"They say history is being made here every day: "We're the 89th (Military Airlift Wing) and we fly the President. That's history. But history is not paying my rent or anything else," lamented Staff Sgt. James R. Saddler.
Saddler has recently returned to the United States from Wiesbaden, Germany, only to find -- to his chagrin -- he has been assigned to Andrews Air Force Base.
Saddler, who has a wife and two children, works in the communications section of the 89th Military Airlift Wing. He said he wanted to be transferred down South where the cost of living is cheaper.
He has discovered his meager military paycheck does not stretch to meet the high cost of living in Washington area. Saddler said he has to work part time at the base commisary bagging groceries to supplement his military paychecks, which is about $550 per month.
For 28-year-old Saddler, and hundreds of other military personnel like him, the cost of living -- excluding housing -- is about 2 to 3 percent more in the Washington area than the national average, according to Maj Brigham Shuler, a Defense Department spokesman.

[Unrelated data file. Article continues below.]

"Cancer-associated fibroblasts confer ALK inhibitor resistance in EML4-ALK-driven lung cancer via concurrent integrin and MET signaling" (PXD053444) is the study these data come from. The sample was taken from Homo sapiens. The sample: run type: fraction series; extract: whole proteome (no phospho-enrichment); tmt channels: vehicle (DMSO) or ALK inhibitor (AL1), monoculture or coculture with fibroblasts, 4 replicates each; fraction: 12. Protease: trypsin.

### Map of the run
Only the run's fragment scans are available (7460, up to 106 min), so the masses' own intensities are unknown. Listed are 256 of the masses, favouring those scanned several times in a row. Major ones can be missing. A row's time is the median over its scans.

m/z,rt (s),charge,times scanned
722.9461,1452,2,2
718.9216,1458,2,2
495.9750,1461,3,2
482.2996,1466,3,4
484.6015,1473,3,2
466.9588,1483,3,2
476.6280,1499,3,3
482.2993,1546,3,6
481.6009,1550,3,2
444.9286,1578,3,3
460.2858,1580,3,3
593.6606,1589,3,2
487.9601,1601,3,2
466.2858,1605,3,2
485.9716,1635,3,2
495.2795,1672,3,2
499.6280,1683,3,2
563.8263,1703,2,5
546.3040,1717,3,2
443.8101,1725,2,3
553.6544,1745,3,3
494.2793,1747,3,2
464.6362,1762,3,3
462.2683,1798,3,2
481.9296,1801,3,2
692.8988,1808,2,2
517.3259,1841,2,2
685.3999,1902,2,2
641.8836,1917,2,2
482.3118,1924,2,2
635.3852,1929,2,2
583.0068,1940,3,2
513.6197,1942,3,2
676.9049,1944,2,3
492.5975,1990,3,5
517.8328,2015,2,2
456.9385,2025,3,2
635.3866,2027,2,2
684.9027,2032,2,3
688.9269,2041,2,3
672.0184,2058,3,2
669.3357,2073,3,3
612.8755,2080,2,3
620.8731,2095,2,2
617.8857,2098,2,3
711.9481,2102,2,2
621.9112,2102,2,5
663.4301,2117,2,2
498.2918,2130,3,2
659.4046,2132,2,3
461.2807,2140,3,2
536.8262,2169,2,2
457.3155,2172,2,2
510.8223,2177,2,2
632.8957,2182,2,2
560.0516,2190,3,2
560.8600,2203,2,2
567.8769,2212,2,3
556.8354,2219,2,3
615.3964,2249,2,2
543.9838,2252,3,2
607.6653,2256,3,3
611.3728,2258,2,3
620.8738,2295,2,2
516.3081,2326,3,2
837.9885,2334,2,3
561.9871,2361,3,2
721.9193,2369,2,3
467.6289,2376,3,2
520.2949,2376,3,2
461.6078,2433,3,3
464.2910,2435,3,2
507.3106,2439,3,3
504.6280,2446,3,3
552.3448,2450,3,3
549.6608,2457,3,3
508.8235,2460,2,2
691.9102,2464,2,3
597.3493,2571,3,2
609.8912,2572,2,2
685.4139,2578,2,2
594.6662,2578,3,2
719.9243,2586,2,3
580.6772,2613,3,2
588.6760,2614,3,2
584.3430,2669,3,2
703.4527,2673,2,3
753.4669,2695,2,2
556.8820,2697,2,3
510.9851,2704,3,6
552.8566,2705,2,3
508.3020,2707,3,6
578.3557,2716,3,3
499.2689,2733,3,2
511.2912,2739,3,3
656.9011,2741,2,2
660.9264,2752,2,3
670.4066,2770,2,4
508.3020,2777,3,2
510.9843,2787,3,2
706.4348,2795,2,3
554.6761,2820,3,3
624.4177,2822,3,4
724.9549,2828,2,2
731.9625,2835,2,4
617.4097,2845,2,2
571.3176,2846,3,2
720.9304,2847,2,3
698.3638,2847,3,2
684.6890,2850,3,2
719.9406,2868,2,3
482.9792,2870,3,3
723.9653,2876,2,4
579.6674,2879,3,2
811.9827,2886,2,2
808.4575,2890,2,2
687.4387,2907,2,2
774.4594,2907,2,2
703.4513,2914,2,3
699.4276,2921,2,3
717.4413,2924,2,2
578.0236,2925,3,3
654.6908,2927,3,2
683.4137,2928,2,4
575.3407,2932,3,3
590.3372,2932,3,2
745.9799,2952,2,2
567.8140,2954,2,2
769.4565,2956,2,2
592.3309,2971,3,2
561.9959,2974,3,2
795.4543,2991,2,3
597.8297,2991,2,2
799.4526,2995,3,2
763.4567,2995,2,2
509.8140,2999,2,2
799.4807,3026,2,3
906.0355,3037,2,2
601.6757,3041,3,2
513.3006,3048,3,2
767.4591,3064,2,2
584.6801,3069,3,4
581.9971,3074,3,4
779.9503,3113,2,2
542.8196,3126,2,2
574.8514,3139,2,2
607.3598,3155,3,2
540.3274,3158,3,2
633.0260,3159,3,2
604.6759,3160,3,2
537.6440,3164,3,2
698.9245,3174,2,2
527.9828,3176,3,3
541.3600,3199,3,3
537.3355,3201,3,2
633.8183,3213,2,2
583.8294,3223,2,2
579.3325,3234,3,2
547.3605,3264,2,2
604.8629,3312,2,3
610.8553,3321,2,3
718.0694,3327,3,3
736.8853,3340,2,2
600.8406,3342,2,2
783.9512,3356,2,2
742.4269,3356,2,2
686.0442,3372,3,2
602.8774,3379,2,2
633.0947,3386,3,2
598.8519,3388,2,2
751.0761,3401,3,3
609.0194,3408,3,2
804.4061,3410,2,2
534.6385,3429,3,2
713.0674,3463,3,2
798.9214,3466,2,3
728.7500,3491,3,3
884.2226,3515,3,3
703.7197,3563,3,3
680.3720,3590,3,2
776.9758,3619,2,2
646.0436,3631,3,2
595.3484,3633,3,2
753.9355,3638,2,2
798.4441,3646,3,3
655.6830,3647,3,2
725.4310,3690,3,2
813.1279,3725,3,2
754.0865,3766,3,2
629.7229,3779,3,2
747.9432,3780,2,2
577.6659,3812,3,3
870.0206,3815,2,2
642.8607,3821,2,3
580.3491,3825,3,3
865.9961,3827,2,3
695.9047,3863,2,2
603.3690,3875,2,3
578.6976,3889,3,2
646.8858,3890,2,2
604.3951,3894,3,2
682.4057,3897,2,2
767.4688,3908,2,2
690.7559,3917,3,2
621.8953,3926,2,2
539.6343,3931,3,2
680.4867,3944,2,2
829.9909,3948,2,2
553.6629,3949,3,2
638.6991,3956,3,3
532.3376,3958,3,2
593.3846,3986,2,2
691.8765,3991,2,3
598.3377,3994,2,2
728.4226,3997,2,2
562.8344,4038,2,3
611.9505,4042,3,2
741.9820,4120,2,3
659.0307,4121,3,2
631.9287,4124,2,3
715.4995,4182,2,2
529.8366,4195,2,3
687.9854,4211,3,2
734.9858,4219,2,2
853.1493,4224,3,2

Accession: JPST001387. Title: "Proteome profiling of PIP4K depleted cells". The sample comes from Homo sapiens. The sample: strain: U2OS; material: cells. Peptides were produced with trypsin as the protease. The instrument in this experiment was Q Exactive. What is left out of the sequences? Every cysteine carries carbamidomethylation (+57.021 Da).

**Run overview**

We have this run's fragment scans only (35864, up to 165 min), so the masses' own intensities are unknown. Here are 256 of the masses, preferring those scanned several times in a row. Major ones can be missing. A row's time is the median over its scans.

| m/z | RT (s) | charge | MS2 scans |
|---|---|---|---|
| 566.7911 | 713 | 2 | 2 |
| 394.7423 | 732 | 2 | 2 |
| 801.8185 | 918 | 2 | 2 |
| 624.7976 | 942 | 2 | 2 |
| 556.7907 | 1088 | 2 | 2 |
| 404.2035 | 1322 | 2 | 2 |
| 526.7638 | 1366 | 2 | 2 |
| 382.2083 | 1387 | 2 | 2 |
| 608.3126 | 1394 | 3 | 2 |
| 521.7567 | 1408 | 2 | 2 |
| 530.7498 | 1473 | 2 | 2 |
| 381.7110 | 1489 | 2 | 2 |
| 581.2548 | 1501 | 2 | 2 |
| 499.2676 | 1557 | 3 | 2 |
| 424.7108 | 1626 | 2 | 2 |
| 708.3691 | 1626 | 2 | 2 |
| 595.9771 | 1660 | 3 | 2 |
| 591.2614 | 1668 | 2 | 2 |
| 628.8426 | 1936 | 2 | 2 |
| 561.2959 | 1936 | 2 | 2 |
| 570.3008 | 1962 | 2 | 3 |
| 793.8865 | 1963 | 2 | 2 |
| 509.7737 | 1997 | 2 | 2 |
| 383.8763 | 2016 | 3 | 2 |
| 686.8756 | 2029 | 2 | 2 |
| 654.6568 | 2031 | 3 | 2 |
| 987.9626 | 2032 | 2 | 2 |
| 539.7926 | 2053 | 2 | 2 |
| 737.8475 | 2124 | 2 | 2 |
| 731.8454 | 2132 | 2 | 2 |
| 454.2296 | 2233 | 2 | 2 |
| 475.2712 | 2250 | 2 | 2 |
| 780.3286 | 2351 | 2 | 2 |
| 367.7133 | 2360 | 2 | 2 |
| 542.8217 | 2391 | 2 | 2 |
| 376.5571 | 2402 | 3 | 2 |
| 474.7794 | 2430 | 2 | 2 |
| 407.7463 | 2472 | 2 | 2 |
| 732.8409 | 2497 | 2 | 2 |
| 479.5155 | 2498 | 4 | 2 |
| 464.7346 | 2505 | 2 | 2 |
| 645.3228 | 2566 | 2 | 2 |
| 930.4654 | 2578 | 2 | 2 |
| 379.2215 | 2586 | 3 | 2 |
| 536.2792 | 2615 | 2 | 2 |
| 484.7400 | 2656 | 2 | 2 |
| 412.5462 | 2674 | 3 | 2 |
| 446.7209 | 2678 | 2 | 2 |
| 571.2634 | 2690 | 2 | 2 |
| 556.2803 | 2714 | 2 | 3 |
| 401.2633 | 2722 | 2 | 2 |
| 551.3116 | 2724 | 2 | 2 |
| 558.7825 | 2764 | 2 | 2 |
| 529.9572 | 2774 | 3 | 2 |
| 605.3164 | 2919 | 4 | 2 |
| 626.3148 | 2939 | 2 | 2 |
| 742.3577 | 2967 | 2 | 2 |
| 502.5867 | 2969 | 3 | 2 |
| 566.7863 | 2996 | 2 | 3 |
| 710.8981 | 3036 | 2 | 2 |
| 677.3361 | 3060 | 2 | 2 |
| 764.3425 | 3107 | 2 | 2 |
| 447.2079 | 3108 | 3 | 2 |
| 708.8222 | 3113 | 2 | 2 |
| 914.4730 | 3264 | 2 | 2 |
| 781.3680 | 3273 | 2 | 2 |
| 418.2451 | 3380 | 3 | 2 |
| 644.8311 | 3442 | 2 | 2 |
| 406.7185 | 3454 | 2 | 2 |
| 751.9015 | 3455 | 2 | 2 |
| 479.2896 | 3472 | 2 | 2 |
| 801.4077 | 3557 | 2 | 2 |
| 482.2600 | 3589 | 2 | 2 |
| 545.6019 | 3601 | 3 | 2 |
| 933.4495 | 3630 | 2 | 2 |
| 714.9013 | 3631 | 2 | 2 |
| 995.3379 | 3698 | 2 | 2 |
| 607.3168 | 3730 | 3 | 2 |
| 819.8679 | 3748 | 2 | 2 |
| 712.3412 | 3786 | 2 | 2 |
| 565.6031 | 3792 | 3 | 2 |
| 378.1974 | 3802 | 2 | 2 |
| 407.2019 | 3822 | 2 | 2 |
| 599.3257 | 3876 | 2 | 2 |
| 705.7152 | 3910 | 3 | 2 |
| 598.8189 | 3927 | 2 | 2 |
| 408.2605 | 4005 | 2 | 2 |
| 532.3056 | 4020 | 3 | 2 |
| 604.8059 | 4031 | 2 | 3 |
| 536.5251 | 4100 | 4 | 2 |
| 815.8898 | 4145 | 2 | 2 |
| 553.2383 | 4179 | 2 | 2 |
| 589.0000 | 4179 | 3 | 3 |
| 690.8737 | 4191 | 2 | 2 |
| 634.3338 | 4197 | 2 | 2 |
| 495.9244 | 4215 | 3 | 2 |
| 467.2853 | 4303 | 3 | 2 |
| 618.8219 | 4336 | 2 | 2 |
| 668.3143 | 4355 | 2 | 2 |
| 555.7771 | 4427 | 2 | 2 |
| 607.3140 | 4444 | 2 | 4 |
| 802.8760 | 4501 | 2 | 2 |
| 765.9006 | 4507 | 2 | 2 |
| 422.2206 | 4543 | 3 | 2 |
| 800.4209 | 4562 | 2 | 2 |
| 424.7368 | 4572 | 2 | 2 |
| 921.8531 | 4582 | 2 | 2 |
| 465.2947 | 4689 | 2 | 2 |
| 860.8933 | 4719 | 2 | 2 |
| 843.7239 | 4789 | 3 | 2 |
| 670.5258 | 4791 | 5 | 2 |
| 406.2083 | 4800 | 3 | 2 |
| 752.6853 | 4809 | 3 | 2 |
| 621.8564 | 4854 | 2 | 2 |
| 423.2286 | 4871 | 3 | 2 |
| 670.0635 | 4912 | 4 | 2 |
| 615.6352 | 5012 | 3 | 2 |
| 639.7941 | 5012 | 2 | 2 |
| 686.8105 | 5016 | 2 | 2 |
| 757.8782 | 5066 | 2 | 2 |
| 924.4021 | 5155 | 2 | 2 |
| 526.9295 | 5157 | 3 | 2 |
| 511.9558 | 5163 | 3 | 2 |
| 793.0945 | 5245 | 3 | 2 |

"When housing is added, it gets even worse," Shuler said.
Although Saddler has reenlisted twice and plans to reenlist again, he says poor military pay eventually may force him to leave the Air Force.
Others at Andrews also complained about the low military pay. More than 20 airmen said poor pay might be a factor in considering whether to continue with the military.
For Frank Milavec, of Los Angeles, a 26-year-old civil engineer at Andrews with a wife and daughter, "the prices are too high."
He complains, "Only the people on base can afford to live in Washington area. We are barely surviving...I hope they read this in Washington and do something about our pay."
It's bad, but not that bad," said Airman Basic Tyron Walls, 19, of Baltimore. Walls lives on base, which he said has helped cut costs.
The lowest-paid airman receives $397.50 a month, according to the current military pay scale. If he is married and lives off base, he receives an additional $142.50 per month for housing. If the airman lives on base, he will not receive the housing stipend, but his housing will be provided free of charge.
In the median range, a captain with 10 years experience receives $1,464.60 a month. If married and living off base, he will receive an additional monthly housing allowance of $271.20.
In the top scale, the highest-ranking general receives up to $3,360.20 per month. If married and living off base, he will receive an additional $424.20 for housing.